Children's Corner with PANIC CHILUFYA
AS WE begin the New Year; it is important to reflect on some issues that negatively impacted the rights of children, especially the education sector that made headlines for mainly the wrong reasons.
There were reported cases of bullying, a practice that remains one of the major problems in most schools, especially that bullying often occurs in areas where there is minimum adult supervision.
Sexual abuse cases were also rampant with some teachers being cited as perpetrators and the victims, due to vulnerability, were unable to expose the terrible vice that robs them of their dignity. Such happenings are a parent’s worst nightmare when people entrusted with the responsibility of taking care of pupils begin to abuse pupils because of privileged positions of authority teachers occupy.
Often victims are coerced to succumb due to various reasons; there is nothing consensual when a teacher or superior takes advantage of the vulnerability of a pupil or subordinate. When such a situation occurs, there are power politics at play and this is a form of gender-based violence (GBV).
School-related gender-based violence (SRGBV), which by definition is sexual, physical and psychological violence that takes place in an education setting was another scourge. This is due to gender stereotyping, discriminatory practices and unequal gender relations.
It can also include threats or acts of physical violence, bullying, verbal or sexual harassment, non-consensual touching, sexual coercion assault, and rape.
Corporal punishment, which has been banned by Government is another form of SRGBV. Although schools are expected to play the most important role of eradicating this vice, some teachers were in the forefront by acting with impunity because laws to safeguard the welfare of children are not stiff enough.
Boys and girls can be victims and perpetrators of SRGBV. Girls are at greater risk of sexual violence, while boys are usually exposed to corporal punishment and bullying. As perpetrators, boys use physical bullying while girls are likely to use verbal or psychological forms of violence.
If not properly managed, SRGBV can affect the physical and psychological well-being of the victims. It impacts on the ability to learn, class attendance, leading to increased drop outs and unsafe or violent school environments.
The increased use of alcohol or drugs in schools was another problem. Substance and alcohol abuse affects young people’s general health, physical growth, and emotional and social development leading to increased disciplinary cases. Once under the influence of substance or alcohol abuse, it is difficult for abusers to control their actions or reason; often they tend to overact even when they are not expected to.
Underage drinking has also become widespread with young people experimenting with alcohol at a much earlier age than before because of its easy accessibility. According to research, children are more vulnerable to being addicted to alcohol because the pleasure centre of their brain matures before the part of the brain that is responsible for control and decision-making. Hence, the capacity for pleasure for children who begin to take alcohol at an early age reaches adult proportions well before they are capable of making important decisions that will affect their lives in the future.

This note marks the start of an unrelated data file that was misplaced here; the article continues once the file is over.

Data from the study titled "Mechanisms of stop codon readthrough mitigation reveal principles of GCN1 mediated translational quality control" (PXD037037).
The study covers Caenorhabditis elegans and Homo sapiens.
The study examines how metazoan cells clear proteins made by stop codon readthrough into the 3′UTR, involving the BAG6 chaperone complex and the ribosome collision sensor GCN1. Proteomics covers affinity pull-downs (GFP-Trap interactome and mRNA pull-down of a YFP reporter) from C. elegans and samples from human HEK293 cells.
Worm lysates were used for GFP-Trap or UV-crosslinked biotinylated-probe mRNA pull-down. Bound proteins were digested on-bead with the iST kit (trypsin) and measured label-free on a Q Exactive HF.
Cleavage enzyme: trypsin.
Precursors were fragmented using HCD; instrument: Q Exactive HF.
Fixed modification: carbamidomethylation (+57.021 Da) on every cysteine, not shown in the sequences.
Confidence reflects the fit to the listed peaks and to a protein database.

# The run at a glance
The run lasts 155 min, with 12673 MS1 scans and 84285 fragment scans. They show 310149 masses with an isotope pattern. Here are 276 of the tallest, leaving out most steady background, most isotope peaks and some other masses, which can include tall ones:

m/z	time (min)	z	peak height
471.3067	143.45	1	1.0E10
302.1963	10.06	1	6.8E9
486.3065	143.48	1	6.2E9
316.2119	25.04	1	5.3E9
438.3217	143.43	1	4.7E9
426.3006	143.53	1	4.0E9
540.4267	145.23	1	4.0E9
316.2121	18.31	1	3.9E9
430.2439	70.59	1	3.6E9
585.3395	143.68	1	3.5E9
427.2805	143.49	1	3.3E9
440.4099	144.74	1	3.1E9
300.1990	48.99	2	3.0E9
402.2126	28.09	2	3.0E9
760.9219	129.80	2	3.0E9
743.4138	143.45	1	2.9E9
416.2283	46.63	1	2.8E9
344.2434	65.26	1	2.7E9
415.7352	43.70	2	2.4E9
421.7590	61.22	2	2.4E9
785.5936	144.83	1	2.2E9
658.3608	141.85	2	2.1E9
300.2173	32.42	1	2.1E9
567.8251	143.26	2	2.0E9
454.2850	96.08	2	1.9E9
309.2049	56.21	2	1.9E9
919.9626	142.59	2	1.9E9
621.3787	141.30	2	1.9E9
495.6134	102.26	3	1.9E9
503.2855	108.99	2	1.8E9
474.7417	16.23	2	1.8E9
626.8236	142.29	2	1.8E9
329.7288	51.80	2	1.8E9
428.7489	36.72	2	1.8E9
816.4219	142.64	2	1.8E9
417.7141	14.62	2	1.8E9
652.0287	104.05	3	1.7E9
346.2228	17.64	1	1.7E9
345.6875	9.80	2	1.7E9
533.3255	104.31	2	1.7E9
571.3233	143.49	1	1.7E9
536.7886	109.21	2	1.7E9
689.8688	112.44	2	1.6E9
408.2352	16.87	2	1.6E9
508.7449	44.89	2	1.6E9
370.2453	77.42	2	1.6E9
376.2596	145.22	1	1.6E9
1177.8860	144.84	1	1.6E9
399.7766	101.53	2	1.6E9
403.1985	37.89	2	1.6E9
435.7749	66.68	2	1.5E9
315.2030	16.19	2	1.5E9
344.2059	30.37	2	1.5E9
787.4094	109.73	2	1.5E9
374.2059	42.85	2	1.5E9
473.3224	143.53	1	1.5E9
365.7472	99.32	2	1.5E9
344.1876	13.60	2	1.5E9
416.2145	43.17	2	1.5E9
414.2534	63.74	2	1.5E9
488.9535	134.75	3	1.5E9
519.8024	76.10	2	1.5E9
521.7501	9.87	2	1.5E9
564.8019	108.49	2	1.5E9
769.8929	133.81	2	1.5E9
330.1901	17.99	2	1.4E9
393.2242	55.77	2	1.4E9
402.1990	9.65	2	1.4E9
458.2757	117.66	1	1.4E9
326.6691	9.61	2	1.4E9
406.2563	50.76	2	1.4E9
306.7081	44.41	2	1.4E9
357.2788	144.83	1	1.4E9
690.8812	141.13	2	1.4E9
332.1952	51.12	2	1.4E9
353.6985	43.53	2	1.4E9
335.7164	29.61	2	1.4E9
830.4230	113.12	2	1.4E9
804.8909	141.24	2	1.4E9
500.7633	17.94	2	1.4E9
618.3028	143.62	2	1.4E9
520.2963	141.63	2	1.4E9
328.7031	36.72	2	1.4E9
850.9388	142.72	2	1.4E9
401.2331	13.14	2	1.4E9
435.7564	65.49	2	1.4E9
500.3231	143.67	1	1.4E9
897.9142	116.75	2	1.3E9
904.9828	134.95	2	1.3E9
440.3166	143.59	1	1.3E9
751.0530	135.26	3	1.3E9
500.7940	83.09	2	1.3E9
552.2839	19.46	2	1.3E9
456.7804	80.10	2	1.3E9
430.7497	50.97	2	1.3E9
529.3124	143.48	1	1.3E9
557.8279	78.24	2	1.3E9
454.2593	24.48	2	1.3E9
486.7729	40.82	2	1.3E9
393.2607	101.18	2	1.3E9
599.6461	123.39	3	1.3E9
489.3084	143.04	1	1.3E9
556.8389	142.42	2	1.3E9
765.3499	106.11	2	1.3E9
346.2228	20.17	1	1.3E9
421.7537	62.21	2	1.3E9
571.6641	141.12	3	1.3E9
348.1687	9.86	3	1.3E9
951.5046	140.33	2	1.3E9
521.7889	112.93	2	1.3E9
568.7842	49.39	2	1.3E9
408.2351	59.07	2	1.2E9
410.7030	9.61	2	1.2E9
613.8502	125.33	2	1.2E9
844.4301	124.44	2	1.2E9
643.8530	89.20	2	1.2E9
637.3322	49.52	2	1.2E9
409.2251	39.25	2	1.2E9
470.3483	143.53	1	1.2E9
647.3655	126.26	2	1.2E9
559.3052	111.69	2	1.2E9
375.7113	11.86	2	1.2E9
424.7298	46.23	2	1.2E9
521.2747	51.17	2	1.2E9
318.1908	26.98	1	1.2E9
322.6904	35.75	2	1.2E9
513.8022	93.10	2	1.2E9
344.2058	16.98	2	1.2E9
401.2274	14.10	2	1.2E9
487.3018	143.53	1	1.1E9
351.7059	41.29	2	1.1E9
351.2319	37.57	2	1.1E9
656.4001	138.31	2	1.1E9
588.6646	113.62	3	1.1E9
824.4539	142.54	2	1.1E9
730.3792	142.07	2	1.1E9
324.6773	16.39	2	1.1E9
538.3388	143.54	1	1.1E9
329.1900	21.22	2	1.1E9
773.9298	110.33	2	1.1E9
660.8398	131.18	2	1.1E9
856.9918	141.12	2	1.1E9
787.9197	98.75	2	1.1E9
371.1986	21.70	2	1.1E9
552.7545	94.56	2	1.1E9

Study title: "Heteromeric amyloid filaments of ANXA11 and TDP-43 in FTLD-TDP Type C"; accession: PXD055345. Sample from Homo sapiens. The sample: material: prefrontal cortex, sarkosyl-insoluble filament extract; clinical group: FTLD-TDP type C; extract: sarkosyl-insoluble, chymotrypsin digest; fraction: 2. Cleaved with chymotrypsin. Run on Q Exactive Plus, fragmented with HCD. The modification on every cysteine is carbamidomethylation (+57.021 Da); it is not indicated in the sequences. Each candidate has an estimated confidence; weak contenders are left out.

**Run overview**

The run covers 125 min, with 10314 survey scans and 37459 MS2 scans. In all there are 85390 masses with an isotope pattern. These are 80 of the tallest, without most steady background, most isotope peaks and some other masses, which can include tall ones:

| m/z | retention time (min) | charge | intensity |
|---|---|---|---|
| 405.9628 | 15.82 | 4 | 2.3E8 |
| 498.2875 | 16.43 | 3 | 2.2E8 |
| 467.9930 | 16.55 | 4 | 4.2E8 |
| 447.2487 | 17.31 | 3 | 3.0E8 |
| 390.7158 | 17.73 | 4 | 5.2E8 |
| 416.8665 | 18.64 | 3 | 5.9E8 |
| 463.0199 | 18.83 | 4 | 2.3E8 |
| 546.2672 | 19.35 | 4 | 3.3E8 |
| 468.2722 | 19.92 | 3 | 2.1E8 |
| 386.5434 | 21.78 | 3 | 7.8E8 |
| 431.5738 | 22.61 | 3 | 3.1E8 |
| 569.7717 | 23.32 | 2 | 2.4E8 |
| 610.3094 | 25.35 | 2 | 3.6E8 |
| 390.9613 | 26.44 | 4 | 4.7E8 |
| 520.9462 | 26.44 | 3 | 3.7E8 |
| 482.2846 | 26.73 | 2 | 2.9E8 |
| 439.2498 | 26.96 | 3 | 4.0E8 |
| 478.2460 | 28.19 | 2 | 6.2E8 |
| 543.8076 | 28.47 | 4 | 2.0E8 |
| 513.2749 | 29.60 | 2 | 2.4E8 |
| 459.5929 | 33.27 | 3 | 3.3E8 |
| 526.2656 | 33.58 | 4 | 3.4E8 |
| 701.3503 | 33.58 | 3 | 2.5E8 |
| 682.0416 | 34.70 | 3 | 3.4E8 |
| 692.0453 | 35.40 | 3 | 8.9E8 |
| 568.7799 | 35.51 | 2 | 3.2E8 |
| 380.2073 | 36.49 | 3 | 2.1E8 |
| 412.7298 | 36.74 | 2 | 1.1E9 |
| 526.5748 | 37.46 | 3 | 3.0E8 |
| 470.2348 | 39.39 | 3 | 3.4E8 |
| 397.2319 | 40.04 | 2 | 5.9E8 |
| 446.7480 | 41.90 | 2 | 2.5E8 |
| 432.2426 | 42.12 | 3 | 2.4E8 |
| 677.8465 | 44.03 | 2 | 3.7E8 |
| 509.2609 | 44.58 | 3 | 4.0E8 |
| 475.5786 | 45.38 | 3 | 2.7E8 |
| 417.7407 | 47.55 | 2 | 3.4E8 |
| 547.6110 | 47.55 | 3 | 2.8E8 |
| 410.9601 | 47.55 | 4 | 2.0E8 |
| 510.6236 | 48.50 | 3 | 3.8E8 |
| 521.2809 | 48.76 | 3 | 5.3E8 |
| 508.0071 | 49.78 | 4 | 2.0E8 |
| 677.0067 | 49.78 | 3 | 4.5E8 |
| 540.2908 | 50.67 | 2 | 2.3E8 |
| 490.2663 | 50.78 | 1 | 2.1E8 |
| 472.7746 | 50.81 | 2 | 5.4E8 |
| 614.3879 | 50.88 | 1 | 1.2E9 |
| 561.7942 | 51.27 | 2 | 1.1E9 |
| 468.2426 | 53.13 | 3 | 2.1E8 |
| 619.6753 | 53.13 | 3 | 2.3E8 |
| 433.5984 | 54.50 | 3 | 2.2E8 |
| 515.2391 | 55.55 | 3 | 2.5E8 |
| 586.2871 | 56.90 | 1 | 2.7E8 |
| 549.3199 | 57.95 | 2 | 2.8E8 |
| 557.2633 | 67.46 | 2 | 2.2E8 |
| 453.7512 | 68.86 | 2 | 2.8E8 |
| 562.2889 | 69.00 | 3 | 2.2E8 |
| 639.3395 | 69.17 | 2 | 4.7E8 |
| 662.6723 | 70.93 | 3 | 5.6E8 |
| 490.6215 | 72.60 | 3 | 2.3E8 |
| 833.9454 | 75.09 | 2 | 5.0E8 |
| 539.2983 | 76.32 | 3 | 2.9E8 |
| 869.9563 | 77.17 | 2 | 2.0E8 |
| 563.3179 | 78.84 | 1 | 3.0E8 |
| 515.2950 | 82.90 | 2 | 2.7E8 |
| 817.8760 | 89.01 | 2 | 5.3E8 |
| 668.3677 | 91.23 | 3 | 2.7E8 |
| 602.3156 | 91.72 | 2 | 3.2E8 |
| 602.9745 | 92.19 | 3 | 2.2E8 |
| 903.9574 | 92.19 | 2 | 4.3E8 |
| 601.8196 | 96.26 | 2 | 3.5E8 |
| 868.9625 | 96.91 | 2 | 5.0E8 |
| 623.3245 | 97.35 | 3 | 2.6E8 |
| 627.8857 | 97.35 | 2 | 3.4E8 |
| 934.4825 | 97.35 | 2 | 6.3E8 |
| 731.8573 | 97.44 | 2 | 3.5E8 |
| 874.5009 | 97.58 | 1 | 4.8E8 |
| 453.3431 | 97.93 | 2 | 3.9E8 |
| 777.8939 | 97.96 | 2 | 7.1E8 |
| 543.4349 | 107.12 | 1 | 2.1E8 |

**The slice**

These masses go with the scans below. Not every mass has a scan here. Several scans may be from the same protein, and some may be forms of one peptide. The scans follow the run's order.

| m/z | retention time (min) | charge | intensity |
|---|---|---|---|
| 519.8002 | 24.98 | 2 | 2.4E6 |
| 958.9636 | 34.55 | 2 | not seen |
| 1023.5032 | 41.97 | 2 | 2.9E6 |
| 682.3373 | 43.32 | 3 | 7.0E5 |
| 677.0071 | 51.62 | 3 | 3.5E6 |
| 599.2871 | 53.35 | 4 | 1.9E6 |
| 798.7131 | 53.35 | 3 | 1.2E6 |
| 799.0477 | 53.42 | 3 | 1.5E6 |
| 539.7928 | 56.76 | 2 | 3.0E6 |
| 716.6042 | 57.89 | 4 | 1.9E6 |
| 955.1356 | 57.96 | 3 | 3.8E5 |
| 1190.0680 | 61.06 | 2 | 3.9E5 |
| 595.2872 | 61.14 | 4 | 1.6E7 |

Early, child and teenage pregnancies also plagued the education sector, this is despite numerous interventions by stakeholders. It is like awareness messages were falling on deaf ears because young girls were still getting married; some voluntarily while others were being forced to do so. Whatever the circumstances, it is important to encourage girls to stay in school for as long as possible and to encourage girls to enjoy their childhood instead of being child brides.
Examination malpractices and leakages were another challenge; a vice that is slowly becoming the norm not only amongst pupils in secondary schools but in institutions of higher learning, too. It is disheartening to note that some pupils are not ashamed to indulge in examination malpractices or mwembeshi as it is commonly referred to. Malpractices not only threaten the quality of education but also promotes laziness and does not encourage mental development on the part of those who indulge in the vice.
The number of teachers with fake qualifications was another disappointment, especially that it is a group of professionals that is entrusted with the responsibility offering quality education to pupils. If teachers do not have the necessary academic qualifications, how then can they impart quality education to their learners?
Although the list is not exhaustive, it is hoped that this year, lasting solutions will be implemented to address some, if not most of these challenges, so that Zambia achieves the sustainable development goals, especially goal four, whose objective is to ensure inclusive and equitable quality education and promote lifelong learning opportunities for all.
Remember, children are our future. Until next week, take care.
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